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Zone rock is a broad subgenre of rock music which appeared during the late 1960’s among the Zonee subculture. After being initially exclusive to Zonee subculture it was able to break into the mass music market during the mid-1970’s, peaking in popularity around 1980.
Initially Zone rock received lots of influences from blues, folk, jass, contrey, zidico and raga, and later also from classical and electronic music.
While no two Zone rock bands sounded exactly alike owing to a general trend of avoiding trends, the genre can be defined by a few broad characteristics:
- fusion between different music genres and subgenres as well as the use of exotic music instruments in rock music.
- musical experimentation and long improvisations both in studio and live performances. Improvisations are often connected to the use of mind altering substances such as psilocybin mushrooms, LSD and peyote.
- complex, literature-inspired lyrics themed around political or social issues, usually written from a critical point of view and avoiding standard youth topics like love and dancing.
- concept albums (especially after mid-1970’s) exploring aforementioned political and social commentary, often under a fantasy, dystopic or science fiction background.
- refusal of commercial music and commercial song formats, resulting in frequently long tracks composed of a patchwork of melodies, with complex instrumentalization and without choruses or rhymes. Also, especially in the early years, a strong culture of bootleg recording arose, with many records released by the bands themselves instead of record labels.
- elaborate artwork in the albums' covers, often with elements of surrealism, science fiction or fantasy motifs.
- Z-names: Zone rock bands often used names which included the letter Z under influence from the general Zone movement. Most notable examples are NoMoreEagleZ and Tezla Generator. Also mascot-like band names were avoided, with band names such as The Grasshoppers or The Buckaneers replaced with words expressing political positions (like NoMoreEagleZ), technological devices and machines (like Pink Frojt, Tezla Generator or Lead Aeroplane) or even more esoteric devices (like Jethro's Tool, referring to band's frontman Jethro Anderson's absinthe spoon).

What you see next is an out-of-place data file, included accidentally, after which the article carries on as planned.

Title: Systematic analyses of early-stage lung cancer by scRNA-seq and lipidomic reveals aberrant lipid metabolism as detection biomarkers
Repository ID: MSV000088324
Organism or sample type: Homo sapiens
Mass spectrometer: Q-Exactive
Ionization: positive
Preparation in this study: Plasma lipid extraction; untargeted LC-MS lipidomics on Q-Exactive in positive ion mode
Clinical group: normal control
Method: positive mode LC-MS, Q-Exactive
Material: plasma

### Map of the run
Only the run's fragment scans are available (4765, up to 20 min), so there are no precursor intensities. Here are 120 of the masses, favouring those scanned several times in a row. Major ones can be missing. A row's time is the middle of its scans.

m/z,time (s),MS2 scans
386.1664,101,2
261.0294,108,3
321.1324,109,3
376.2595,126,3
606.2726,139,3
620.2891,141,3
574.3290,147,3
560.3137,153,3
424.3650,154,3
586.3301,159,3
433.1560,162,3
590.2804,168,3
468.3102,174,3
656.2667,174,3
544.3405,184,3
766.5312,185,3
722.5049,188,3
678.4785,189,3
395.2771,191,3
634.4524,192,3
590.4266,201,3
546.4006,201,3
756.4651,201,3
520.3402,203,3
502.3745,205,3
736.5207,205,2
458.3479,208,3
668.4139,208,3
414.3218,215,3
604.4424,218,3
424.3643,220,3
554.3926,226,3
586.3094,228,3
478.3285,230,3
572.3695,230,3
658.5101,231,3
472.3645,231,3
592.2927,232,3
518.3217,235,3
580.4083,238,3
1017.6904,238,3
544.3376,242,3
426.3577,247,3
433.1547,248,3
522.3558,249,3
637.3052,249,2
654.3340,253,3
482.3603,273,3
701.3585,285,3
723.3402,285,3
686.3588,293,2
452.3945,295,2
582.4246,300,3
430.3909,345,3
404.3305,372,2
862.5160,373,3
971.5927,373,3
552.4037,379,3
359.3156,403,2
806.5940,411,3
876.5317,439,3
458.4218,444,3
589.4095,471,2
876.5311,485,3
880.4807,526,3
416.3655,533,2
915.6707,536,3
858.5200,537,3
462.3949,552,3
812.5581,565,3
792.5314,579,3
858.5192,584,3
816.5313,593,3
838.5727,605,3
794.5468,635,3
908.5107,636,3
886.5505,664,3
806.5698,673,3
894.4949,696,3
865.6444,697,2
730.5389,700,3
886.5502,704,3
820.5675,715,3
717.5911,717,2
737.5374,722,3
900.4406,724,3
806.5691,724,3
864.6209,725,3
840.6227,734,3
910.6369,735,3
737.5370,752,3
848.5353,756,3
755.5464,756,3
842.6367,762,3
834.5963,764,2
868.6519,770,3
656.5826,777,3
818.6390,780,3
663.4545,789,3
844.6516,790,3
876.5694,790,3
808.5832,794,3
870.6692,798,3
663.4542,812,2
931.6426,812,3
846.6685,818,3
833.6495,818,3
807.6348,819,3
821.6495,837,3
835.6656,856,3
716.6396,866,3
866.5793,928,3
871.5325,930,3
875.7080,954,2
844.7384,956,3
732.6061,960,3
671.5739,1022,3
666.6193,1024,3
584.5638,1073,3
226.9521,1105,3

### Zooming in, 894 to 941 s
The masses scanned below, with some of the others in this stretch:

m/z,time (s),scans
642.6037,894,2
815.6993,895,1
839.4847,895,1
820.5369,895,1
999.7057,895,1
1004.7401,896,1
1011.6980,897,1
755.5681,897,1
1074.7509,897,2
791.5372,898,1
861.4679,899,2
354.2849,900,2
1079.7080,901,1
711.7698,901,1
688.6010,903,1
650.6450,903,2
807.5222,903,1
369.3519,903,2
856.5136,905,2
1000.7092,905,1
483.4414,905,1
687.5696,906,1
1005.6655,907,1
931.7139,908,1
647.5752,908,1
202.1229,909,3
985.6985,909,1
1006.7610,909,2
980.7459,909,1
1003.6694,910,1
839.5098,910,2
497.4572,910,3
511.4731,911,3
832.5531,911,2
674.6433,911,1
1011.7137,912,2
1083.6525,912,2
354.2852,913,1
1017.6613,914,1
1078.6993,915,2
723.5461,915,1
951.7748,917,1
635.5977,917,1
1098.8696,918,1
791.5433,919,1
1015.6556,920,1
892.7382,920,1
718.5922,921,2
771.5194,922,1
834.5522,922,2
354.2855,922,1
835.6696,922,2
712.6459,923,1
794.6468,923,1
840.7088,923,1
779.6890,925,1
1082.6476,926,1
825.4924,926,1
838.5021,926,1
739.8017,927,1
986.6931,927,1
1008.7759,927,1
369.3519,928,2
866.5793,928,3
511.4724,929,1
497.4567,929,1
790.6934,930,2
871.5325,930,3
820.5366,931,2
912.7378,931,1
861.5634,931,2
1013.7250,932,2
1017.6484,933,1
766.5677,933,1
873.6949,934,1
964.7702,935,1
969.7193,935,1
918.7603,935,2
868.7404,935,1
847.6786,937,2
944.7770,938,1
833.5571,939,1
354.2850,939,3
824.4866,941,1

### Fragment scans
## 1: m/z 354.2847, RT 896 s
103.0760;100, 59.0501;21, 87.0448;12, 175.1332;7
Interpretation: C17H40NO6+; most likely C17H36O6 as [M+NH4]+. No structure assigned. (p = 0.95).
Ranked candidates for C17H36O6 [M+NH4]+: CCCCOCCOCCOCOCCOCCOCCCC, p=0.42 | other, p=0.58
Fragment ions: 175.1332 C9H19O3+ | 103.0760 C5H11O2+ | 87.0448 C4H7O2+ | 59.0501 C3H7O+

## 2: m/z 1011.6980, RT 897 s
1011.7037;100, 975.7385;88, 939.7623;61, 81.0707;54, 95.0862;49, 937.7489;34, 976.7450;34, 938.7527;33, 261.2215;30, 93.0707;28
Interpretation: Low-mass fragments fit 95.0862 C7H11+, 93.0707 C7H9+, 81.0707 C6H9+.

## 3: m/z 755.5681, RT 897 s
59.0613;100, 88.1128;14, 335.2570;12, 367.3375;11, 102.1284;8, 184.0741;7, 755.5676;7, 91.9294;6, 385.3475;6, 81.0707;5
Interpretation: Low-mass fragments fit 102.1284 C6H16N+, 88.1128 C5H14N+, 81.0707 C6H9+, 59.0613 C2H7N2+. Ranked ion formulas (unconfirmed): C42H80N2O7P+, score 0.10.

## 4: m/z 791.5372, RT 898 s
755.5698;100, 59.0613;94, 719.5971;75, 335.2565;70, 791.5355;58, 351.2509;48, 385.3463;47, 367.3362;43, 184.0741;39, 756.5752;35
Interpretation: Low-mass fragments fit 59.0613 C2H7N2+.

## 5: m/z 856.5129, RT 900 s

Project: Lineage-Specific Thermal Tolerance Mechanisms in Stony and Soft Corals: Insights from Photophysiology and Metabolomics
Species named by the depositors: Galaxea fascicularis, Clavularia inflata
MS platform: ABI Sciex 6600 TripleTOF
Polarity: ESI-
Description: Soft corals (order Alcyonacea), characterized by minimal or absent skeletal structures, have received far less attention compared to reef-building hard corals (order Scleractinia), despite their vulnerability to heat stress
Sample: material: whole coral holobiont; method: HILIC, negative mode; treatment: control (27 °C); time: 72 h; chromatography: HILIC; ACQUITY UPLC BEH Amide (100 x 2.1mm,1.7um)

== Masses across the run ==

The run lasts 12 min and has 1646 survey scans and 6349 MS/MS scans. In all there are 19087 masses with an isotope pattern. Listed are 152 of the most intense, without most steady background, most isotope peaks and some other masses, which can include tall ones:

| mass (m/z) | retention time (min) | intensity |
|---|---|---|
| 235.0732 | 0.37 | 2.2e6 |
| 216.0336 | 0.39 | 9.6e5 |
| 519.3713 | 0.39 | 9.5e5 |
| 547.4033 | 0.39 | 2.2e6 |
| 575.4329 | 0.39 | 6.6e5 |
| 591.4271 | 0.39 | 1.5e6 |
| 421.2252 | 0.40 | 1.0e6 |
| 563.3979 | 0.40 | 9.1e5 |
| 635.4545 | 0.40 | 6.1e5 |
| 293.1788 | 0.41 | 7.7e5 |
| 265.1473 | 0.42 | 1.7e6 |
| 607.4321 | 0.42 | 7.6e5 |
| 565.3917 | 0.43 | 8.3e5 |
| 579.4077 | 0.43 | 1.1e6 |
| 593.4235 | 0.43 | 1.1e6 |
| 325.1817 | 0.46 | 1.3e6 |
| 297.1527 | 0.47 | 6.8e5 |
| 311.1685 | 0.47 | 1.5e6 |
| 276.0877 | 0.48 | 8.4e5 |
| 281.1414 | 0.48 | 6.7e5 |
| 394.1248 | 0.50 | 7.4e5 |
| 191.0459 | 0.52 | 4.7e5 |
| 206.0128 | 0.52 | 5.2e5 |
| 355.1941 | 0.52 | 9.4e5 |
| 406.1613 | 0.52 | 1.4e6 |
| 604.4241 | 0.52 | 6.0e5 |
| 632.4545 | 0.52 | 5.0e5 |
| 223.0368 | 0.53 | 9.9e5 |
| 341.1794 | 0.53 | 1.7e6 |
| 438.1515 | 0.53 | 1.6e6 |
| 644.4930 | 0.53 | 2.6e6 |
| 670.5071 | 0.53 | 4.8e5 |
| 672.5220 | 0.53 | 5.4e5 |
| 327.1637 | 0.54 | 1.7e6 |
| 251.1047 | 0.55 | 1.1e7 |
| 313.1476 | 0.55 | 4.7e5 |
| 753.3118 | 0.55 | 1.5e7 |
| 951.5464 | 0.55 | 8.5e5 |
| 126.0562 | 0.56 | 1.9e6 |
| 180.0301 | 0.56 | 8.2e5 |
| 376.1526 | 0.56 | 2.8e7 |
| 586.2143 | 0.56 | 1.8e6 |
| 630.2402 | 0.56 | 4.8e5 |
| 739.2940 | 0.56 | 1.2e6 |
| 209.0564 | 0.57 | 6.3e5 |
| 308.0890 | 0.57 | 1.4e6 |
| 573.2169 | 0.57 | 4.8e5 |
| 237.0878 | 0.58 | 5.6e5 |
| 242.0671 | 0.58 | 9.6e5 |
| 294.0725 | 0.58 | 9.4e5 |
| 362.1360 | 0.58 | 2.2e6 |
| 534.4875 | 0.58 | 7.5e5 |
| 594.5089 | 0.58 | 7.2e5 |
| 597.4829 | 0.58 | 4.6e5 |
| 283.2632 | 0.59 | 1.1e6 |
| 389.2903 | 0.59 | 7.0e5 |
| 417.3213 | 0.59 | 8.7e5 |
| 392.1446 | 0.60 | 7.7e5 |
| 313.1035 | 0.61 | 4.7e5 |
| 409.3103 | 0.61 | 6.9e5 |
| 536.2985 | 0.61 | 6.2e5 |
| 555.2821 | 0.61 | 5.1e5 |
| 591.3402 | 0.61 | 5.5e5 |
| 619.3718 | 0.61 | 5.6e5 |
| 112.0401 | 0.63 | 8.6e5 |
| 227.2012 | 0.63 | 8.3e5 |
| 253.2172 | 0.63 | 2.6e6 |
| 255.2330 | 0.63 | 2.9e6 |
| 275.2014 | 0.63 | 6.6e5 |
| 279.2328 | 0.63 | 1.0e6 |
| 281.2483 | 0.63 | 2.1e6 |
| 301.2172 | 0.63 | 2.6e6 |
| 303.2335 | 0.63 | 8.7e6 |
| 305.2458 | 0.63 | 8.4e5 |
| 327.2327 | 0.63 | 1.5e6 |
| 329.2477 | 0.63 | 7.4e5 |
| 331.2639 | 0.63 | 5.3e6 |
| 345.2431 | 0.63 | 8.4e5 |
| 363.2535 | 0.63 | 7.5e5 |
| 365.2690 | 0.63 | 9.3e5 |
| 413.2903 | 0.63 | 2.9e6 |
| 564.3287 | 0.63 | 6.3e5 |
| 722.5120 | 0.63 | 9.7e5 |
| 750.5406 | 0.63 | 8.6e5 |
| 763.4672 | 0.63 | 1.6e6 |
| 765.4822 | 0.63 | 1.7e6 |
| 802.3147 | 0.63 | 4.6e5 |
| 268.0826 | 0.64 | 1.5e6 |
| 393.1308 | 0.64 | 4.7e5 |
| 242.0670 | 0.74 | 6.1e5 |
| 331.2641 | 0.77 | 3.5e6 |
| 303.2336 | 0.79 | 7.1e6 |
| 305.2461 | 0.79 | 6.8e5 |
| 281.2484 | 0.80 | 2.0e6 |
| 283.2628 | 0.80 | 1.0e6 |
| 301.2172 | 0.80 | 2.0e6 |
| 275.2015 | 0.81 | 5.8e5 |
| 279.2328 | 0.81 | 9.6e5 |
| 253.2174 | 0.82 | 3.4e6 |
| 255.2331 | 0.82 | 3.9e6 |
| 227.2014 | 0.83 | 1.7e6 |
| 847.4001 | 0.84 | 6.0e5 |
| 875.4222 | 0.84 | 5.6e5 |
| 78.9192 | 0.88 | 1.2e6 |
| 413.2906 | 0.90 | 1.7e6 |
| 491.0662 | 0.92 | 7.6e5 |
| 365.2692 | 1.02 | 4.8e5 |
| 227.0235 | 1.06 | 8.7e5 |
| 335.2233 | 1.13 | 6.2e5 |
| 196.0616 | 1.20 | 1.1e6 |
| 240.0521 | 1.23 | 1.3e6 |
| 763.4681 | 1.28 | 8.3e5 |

- mixing different forms of arts with music (cinema, liquid light shows or theatre for example) in live performances.
Precursors of zone rock
The year was 1965. A band called Great Big Purple Feather from Aquanishuonigy agitated rock music with its successful protest song Hold On a Second, Sloopy. Until then rock music had essentially been a teenage genre of music themed around having fun, love and dancing. The band’s frontman Riik Zehrinjer was several times arrested for obscene behavior and their concerts were often interrupted by the police. Zehrinjer paved the way for many musicians who understood rock music as something which could have a deeper message than simply youth themes.
The following Great Big Purple Feather records went nearly unnoticed and few bought them, but those who did went on to create some of the most important rock bands of the next decade.